Culling Clothes

This is the pile of tops that I had before I purged 21 of them.
This is the pile of tops that I had before I purged 21 of them a few weeks ago.

Before I get into today’s post topic, I want to tell you a story from my college days.

I spent an entire year (either freshman or sophomore) keeping track of what I wore each day. As a challenge to myself, I decided not to re-wear a top for as long as I could. Turned out, I had enough seasonal clothes to not re-wear the same thing for 60 days.

A couple of months ago I talked about the minimum amount of clothes I thought I needed. Obviously, my ideas about clothes and the challenges I give myself have changed. Since then, it is something that has come to mind a lot. I took a MOOC on sustainability that brought up how our clothes are designed to be laundered easily, not for long-term use. I also had a conversation with a few other ladies in our church about how in other cultures, it’s not looked down upon to wear the same thing over and over.

Why can’t we just assume that we can each decide for ourselves when an article of clothing actually needs washing?

While I’d love to have no qualms with wearing the same thing two days in a row around the same people, I just don’t think I can do that in the workplace as I don’t want my personal appearance to distract from the work that I do.

So how am I practically applying my evolving clothes philosophy?

My pile of tops, post-purge.
My pile of tops, post-purge.

1. I pulled everything out and went through them Marie Kondo style. I was able to get rid of 57 pieces by doing so. I’m not done minimizing clothes, but I think this is a great place to start. (I’m also going to be cleaning up other areas as well…more on that later).

2. I hang my clothes up to air after I take them off. (My indoor clothesline definitely comes in handy.) In the morning, I smell and examine each item and either hang it back up in the closet or throw it in the laundry basket depending on what the evidence supports.

3. At the end of two weeks, I do one load of laundry. Yes: I’ve minimized my laundry load (from clothes at least) to one load every 2 weeks, half of what I used to do. This is better on my clothes and saves me time.

I’m sure these habits will keep changing as I learn and grow, but this is where I am now.

Knowing Your Foundational Habits

Not my actual sink or dishes. Because I've never taken a picture when they're bad...but you get the idea.
Not my actual sink or dishes. Because I’ve never taken a picture when they’re bad…but you get the idea.

I feel like my apartment’s neatness comes and goes in waves. Right now, I’m on the upward swing towards neatness.

I have found that there are a few things that I can do to increase the likelihood that my apartment will be clean.

I call these my foundational habits for tidiness.

I think that we all have foundational habits, though they likely vary from person to person. Foundational habits are the things, when done, that drive us to take an extra few seconds and walk something back to it’s proper resting place or to throw something away rather than piling it on the table.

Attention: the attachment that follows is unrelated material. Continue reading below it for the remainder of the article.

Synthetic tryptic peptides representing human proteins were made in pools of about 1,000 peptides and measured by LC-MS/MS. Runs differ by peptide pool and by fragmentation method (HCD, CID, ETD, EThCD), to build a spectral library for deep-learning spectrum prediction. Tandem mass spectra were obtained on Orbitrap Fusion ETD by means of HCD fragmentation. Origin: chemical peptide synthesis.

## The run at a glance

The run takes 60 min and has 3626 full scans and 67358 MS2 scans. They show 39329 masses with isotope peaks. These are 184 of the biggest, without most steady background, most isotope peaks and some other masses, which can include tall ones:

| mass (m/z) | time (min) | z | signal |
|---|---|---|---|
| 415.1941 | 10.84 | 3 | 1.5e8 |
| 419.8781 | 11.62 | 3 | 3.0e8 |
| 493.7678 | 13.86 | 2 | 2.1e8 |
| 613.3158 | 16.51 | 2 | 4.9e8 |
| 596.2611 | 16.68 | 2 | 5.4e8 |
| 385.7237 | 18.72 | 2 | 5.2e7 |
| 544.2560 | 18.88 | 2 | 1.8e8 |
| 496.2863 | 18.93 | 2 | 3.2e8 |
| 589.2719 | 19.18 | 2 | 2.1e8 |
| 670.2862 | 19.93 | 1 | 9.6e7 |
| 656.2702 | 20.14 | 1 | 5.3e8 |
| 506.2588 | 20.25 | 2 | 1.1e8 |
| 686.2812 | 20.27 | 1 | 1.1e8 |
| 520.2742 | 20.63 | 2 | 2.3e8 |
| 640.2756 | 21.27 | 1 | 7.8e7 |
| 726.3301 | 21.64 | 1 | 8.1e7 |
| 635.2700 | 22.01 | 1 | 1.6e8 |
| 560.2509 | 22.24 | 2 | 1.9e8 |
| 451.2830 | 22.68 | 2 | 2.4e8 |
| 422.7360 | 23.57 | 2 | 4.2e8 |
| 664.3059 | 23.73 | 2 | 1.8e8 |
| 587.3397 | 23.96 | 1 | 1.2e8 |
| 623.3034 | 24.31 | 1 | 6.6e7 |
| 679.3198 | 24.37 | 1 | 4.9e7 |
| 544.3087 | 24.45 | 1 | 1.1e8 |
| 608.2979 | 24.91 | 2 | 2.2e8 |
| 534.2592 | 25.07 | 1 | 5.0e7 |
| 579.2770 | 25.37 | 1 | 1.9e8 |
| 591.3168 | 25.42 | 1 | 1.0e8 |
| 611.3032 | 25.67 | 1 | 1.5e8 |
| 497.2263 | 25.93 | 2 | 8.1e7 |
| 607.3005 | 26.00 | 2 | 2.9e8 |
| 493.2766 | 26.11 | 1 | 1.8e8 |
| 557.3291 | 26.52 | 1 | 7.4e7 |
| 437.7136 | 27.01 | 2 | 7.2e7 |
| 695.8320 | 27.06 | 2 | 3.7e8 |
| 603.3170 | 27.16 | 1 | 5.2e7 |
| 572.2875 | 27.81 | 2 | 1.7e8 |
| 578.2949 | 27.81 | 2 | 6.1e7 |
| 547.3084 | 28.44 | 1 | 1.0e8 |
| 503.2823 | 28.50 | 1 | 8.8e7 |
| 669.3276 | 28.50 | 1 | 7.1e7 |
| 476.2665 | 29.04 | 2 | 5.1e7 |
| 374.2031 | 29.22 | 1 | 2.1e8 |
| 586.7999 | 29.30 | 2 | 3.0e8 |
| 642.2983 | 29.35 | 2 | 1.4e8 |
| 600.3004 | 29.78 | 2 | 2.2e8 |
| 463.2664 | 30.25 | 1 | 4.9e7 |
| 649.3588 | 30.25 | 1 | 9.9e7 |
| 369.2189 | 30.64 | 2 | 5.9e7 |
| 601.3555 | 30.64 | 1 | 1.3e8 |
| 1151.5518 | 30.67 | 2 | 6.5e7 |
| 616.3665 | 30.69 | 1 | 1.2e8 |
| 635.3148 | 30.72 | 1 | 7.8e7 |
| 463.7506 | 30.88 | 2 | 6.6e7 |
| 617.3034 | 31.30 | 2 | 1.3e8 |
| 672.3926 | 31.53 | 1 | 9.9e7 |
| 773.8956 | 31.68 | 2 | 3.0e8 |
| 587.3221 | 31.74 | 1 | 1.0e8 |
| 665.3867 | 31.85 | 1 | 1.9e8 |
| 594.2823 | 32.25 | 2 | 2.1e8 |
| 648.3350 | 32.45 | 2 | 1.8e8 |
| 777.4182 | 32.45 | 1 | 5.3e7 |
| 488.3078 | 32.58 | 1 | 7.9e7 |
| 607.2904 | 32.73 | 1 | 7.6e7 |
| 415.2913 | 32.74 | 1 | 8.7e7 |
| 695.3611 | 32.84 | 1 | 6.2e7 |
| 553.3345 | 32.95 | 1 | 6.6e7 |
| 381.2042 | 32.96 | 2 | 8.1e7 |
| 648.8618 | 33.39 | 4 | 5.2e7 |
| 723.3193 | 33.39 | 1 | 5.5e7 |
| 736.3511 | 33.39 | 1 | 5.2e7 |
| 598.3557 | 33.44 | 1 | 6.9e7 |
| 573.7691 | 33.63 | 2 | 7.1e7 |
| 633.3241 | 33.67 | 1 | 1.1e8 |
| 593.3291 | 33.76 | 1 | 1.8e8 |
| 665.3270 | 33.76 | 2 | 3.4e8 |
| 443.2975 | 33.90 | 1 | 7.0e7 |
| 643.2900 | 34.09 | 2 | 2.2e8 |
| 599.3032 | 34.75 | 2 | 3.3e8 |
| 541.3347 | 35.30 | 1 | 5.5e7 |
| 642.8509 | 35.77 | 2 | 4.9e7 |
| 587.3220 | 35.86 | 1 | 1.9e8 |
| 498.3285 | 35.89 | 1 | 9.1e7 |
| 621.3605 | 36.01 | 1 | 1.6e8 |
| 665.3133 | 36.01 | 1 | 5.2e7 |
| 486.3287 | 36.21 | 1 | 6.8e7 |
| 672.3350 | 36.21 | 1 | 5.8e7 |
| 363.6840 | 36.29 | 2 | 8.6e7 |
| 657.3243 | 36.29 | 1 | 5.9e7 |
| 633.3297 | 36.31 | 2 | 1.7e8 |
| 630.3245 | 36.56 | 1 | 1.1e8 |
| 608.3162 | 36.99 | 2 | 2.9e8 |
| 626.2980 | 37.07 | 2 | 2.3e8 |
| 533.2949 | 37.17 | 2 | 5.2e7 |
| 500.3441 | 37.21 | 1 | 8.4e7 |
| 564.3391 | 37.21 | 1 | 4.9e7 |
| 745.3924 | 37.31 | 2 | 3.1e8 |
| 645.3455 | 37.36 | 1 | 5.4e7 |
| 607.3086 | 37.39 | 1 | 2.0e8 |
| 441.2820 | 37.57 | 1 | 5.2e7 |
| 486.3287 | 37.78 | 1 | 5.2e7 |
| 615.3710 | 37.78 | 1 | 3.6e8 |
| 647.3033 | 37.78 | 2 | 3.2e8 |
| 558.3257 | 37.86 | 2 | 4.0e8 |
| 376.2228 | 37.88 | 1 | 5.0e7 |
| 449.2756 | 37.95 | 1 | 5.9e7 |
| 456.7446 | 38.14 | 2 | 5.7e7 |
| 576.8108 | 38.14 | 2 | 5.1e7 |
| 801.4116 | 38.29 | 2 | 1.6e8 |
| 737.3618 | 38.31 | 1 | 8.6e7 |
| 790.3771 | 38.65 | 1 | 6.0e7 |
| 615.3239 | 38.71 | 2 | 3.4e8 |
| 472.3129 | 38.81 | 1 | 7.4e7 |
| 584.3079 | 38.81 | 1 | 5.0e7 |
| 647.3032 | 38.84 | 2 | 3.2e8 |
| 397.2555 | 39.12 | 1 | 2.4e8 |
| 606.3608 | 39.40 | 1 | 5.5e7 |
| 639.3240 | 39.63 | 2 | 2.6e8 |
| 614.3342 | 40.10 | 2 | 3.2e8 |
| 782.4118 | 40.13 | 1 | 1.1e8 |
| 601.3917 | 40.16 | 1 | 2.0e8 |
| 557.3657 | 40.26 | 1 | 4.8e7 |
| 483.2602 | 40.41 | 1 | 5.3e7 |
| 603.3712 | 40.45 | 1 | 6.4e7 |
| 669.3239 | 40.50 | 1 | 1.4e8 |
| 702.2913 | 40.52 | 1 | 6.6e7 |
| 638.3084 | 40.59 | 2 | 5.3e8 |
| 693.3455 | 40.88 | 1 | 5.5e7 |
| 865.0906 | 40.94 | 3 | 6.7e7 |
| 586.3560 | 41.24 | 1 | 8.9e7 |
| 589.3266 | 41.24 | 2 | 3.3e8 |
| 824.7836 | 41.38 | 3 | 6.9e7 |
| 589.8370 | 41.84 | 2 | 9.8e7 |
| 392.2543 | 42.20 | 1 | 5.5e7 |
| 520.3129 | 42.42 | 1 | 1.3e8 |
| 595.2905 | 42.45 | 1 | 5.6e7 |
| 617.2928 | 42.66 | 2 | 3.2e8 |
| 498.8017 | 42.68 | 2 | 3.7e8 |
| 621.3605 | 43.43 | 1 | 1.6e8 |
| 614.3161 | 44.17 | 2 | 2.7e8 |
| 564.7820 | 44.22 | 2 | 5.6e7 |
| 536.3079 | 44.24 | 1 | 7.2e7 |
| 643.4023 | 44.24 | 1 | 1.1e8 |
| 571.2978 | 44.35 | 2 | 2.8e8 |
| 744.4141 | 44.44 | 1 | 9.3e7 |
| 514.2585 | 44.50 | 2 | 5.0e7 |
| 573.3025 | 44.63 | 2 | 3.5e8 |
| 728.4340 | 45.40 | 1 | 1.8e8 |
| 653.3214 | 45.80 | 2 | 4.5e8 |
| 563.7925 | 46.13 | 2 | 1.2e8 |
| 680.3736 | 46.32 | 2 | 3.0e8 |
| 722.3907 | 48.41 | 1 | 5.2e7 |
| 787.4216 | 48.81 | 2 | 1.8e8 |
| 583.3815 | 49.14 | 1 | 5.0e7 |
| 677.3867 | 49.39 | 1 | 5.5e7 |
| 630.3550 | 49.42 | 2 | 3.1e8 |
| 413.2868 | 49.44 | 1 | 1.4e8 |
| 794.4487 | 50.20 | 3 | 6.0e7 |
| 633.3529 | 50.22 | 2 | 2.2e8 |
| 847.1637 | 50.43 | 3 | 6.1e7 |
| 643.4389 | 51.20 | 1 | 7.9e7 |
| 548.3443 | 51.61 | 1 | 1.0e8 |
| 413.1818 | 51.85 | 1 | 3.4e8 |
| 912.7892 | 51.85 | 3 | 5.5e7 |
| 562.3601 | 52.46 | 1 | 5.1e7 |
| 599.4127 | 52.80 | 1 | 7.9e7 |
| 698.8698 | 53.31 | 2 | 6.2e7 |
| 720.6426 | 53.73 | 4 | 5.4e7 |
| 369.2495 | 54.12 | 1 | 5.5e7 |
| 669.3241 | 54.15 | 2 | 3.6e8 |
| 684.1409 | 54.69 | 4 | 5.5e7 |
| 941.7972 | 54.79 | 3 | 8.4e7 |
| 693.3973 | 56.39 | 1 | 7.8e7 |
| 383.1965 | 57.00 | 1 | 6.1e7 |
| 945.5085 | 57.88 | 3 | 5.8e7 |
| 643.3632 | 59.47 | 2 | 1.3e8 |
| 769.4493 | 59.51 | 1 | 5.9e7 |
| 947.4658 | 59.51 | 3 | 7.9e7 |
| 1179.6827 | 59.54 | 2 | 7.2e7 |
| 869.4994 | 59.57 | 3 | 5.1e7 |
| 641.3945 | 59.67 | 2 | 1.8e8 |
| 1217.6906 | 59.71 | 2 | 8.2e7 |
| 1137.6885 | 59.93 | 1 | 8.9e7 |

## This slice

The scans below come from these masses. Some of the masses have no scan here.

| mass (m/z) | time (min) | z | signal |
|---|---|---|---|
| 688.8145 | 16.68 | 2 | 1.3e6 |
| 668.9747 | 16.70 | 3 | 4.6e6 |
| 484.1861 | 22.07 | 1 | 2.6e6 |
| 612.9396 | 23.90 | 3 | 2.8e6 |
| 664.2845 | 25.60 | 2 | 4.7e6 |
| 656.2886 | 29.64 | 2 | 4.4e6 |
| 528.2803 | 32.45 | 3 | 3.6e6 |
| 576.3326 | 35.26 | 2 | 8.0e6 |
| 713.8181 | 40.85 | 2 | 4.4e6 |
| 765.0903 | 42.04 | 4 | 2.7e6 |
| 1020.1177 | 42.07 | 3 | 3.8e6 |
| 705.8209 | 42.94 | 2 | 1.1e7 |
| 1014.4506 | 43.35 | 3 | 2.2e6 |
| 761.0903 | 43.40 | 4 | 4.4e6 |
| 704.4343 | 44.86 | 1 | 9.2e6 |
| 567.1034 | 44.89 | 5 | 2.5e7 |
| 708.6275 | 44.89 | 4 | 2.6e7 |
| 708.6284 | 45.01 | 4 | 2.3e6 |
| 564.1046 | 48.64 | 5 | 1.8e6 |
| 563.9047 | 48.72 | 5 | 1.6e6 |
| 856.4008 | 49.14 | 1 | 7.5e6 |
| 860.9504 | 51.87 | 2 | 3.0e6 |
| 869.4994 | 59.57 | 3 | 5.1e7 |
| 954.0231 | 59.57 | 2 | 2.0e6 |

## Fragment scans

These are my foundational habits:

1. Emptying the dishwasher of clean dishes. If I don’t remove the clean dishes from the dishwasher, then I have to pile dirty dishes in the sink. When the sink gets full, I have to pile them on the counter or table. Any new dirty dishes don’t get rinsed, as the sink is full, so they require more work before they even make it into the dishwasher.

When I see the dishes piled on every kitchen surface, I’m also less likely to put away groceries or anything else that might have found its way to my dining room table. Finally, when I see my table piled high, I’m less likely to allow books and papers to pile at my “spot” in the living room.

2. Taking out the recycling. I don’t struggle with taking out the trash: it gets smelly before it gets full. But the recycling is another thing. My kitchen recycling bin can fill with recyclables in less than a week. Additional recyclables then are piled on the recycling can, table, chairs or on the floor. This adds to the clutter from above and makes me not want to do anything about straightening up.

3. Putting away clean laundry. I grew up in a house where laundry was done in an orderly fashion. It was collected regularly, sorted in the laundry room, promptly done, then folded/hung immediately out of the dryer and stacked in piles for each person in our house.

When I first started doing my own laundry in college, I was equally orderly in my laundry. But somehow in the last few years, I got in the habit of piling my laundry instead of folding it. This got worse when I hung it to dry instead of using the dryer: now it tends to hang on the line in my bedroom until I wear it or I have more laundry to hang two weeks later.

If my laundry is hanging in my bedroom, what drive to have to put away anything else in there?

These are the three habits I’ve found to be foundational, so they are the things I work on first when I tidy up (ideally 10 minutes a day). What habits are foundational for you? Are there any changes you can make to make these less of a bottleneck?

In a couple of weeks I’ll share one way I’ve learn to make laundry less of a hindrance to tidiness.